Centre for Social Research along with Nanak Pura Police Station conducted a Gender Sensitization Training with students of Government Boys Senior Secondary School in Ambedkar Nagar, Delhi on 22nd September, 2015. The training had over 400 students in attendance starting from class VI to class X. The training was facilitated by Ms. Pratishtha Arora and Ms. Yashi Srivastava from CSR. The Delhi Police staff also supported during the training.
The first session was a brief introduction of the trainers and the organization, Centre for Social Research. This was followed by an introductory note on the purpose of the training and explanation of the term ‘Sensitization’. Sensitization is the effort to change attitudes, behaviors and responses towards a particular issue of concern. The motive of the training was to create awareness among the young children about basic issues of gender equality and mutual respect.
Next, there was a discussion about the gender-sex binary. The students confused the two as the same, and their response to the question what is gender was father, mother etc.
Ms. Pratishtha then explained that gender is an ascribed identity which means it is a social, political, cultural and economic entity and is burdened on individuals, whereas sex is based on natural difference of biological traits. Gender is a social categorization that not only moulds the behavior of the individuals but perpetuates a certain unequal dynamic in the society.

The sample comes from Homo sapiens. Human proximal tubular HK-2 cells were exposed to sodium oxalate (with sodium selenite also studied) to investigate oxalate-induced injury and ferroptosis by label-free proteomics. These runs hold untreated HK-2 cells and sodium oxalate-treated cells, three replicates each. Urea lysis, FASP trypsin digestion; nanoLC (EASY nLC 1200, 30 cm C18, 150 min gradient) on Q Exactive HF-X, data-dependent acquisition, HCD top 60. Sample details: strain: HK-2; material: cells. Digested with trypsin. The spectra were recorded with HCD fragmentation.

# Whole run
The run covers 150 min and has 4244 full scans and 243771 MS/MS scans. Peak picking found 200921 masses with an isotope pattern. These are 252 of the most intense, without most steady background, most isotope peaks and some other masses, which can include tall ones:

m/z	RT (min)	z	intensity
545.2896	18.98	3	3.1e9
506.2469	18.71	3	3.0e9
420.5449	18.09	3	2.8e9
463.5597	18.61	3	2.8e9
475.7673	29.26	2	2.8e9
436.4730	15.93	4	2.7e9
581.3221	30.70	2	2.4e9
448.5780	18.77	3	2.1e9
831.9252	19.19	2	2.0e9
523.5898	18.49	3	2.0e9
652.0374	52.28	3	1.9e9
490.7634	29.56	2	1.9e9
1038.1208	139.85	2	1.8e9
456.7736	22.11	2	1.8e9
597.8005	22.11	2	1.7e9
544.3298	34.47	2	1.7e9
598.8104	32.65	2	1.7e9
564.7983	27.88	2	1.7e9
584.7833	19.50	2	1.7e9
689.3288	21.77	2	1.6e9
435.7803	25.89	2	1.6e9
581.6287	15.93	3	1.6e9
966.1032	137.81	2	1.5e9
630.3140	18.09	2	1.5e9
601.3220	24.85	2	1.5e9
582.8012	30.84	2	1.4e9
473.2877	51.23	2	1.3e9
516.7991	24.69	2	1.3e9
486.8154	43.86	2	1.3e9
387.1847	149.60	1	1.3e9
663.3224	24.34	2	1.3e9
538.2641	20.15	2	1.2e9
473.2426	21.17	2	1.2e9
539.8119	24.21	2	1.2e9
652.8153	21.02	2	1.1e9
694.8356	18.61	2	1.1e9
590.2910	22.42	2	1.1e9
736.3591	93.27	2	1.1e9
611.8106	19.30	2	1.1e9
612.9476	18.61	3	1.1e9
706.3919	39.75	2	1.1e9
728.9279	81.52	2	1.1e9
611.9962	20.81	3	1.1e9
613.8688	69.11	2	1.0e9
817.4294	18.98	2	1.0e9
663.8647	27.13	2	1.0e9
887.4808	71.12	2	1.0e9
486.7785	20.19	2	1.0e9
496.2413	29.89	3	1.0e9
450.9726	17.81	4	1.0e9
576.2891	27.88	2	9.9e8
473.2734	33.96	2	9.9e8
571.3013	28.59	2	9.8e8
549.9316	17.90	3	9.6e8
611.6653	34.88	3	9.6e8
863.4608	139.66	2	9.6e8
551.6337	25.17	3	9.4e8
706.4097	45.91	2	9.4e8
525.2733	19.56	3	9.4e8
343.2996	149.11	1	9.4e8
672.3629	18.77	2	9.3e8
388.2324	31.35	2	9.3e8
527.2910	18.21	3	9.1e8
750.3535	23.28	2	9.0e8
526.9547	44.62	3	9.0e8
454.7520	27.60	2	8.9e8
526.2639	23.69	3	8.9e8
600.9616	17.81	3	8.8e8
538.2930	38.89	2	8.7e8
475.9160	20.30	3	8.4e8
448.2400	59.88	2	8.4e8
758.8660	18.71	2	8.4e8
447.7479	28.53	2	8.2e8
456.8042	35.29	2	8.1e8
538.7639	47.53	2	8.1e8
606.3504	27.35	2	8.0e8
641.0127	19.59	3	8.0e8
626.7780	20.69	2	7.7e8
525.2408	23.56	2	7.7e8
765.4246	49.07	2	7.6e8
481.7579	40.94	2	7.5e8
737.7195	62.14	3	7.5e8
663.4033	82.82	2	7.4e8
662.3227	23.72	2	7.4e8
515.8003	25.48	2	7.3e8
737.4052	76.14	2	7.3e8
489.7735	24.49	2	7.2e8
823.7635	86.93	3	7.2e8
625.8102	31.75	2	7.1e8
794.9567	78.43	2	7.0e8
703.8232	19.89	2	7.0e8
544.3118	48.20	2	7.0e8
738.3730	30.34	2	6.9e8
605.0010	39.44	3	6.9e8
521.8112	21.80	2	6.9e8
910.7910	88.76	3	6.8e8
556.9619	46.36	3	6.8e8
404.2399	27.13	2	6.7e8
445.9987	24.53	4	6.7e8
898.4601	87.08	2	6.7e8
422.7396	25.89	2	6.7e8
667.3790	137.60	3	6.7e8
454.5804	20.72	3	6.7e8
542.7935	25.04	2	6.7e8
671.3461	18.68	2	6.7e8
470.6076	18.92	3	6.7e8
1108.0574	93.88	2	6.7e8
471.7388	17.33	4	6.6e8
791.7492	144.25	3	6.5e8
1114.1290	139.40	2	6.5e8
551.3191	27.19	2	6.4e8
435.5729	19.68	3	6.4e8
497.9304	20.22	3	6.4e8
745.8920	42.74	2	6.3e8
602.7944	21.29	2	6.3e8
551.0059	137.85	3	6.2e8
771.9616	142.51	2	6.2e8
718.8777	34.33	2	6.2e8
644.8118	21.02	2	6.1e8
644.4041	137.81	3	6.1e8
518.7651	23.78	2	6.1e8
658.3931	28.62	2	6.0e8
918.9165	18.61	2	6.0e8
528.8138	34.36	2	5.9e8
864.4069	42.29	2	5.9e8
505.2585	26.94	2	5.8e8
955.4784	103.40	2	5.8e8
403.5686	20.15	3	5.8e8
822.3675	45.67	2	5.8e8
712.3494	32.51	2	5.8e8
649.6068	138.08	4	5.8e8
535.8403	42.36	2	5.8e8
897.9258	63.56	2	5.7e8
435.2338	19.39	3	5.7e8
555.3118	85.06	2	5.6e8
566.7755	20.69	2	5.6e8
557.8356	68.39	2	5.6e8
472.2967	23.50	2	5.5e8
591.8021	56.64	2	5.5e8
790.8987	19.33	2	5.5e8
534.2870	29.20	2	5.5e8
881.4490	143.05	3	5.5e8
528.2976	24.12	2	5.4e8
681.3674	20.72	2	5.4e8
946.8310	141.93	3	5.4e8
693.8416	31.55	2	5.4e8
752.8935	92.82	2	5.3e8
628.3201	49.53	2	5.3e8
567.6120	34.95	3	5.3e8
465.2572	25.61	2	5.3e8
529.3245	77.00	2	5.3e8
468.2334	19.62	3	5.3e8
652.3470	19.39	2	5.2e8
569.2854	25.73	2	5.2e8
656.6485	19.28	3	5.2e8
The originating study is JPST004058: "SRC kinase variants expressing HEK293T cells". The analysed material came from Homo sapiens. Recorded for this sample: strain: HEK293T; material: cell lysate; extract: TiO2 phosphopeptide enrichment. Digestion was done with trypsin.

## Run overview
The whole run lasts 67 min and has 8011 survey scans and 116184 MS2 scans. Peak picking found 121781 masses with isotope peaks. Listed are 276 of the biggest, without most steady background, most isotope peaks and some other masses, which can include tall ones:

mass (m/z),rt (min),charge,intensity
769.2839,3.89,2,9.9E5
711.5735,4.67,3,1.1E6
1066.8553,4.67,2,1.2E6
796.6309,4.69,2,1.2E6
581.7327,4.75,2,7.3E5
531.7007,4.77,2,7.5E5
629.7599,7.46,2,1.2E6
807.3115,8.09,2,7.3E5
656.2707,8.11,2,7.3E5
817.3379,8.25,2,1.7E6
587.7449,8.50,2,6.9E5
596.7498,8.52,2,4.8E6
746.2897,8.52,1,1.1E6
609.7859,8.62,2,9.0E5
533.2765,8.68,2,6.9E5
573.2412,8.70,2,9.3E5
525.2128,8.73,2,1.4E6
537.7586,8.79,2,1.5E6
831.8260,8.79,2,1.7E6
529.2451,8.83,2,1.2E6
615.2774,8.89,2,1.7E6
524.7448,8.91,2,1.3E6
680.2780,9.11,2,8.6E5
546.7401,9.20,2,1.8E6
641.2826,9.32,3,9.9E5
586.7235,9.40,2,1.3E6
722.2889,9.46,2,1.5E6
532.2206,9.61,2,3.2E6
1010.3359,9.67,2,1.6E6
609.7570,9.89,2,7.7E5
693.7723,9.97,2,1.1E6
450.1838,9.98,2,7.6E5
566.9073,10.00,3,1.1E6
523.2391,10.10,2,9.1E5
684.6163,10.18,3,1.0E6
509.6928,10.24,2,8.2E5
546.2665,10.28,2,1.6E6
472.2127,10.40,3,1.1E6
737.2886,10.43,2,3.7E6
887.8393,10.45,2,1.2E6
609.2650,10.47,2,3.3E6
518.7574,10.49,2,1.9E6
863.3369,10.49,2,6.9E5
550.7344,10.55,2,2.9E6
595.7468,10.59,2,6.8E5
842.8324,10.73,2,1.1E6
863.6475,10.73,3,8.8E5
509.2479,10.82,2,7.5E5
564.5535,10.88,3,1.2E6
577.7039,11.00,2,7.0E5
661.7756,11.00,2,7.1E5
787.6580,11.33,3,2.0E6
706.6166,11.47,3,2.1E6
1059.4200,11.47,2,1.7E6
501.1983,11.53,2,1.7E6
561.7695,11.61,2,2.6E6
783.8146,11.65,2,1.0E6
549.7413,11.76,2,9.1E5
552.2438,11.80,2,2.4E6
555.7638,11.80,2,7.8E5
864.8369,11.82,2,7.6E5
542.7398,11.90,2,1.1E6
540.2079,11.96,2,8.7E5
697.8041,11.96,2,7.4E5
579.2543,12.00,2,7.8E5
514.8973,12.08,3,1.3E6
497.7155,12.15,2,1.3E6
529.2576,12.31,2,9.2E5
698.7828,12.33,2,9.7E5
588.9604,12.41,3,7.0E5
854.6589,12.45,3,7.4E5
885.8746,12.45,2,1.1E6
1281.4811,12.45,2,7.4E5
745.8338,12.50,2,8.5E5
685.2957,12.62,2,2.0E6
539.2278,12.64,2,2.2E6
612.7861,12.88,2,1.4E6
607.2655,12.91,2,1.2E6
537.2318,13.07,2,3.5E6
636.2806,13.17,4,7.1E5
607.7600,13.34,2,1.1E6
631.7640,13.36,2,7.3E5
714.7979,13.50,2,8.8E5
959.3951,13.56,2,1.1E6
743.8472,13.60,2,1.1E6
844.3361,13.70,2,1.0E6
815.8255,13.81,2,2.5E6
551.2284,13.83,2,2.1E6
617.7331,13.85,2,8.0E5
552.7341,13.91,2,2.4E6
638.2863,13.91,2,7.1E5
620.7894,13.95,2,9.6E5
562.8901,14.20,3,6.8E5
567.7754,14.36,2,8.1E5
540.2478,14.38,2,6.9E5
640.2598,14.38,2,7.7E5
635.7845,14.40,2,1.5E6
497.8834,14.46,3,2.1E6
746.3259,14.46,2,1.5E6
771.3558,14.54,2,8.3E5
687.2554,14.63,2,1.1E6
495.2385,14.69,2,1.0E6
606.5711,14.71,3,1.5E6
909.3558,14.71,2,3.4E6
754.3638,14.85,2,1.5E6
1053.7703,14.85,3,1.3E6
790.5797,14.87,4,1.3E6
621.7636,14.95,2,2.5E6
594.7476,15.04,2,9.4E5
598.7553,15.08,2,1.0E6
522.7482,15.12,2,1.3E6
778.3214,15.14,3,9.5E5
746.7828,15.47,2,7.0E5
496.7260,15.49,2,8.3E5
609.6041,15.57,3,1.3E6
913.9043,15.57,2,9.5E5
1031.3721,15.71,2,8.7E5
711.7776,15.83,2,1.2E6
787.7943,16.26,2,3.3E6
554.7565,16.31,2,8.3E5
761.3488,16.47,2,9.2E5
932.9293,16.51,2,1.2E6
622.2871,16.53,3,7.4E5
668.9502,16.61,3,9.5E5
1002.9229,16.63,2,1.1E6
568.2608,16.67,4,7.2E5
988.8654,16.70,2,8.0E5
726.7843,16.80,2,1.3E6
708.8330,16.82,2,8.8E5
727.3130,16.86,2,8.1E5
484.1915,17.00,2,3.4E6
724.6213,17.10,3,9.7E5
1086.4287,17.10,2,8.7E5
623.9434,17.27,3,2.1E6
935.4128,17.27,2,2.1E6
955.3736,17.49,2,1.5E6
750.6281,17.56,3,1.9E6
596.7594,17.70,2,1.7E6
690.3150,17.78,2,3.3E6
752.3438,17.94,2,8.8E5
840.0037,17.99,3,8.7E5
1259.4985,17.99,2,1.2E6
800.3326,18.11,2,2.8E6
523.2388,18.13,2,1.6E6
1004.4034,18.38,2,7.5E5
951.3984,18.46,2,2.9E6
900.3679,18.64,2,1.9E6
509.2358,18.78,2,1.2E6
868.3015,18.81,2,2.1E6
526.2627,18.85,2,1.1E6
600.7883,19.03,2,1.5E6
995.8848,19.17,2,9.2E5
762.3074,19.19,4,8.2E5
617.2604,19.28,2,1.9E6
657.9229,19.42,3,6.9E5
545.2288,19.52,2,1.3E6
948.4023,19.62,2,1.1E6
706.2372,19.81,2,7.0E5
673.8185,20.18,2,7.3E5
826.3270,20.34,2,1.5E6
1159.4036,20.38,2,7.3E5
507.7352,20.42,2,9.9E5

The participants were then asked their names, most of them were named Balwan, Trishul which basically signifies strength and power and on the other hand the women are named Komal, Naazuk which designates a secondary dependent role of the women.
Following session dealt with the stereotyping of people in society which can be both at an institutional level and an individual level. The differential treatment of a woman begins right from her birth, that is as a child she is made to play house and given dolls, whereas the men are given guns, cars basically all the toys that highlight their masculine traits. This difference in upbringing not only hurts the women but also has severe affects on the men as they have to live up to certain notion of being male. The maleness then is not something inherent but rather a performance. The difference in the representation of men and women in media was also discussed. Men are shown as driving bikes that are more powerful vehicles while women ride scooties that are lighter vehicles.
Even in school there is a clear difference in the duties and the games allocated to the girls and the boys. The boys play the games that require more strength. The participants further spoke about how the girls are not allowed to venture out in the dark. The participants who themselves were brothers had at times restricted their sisters from going out in the late hours. This led to a discussion on “patriarchy”. Patriarchy is entrenched in the Indian culture. Patriarchy is a hierarchical structure where the men hold positions of power and hold power over women and children. The participants also identified that either their father or grandfather were the head of the family.
The last session dealt with the concept of power. Power is always understood as power over instead of power with. Power of one is always when the other is subjected. The aim of this session was to make the participants aware of their duty towards the women which is to see them as equal beings with decision making power and not as people who should be teased and humiliated.
The training ended with a feedback where the students talked about how they want to make a change in their surroundings.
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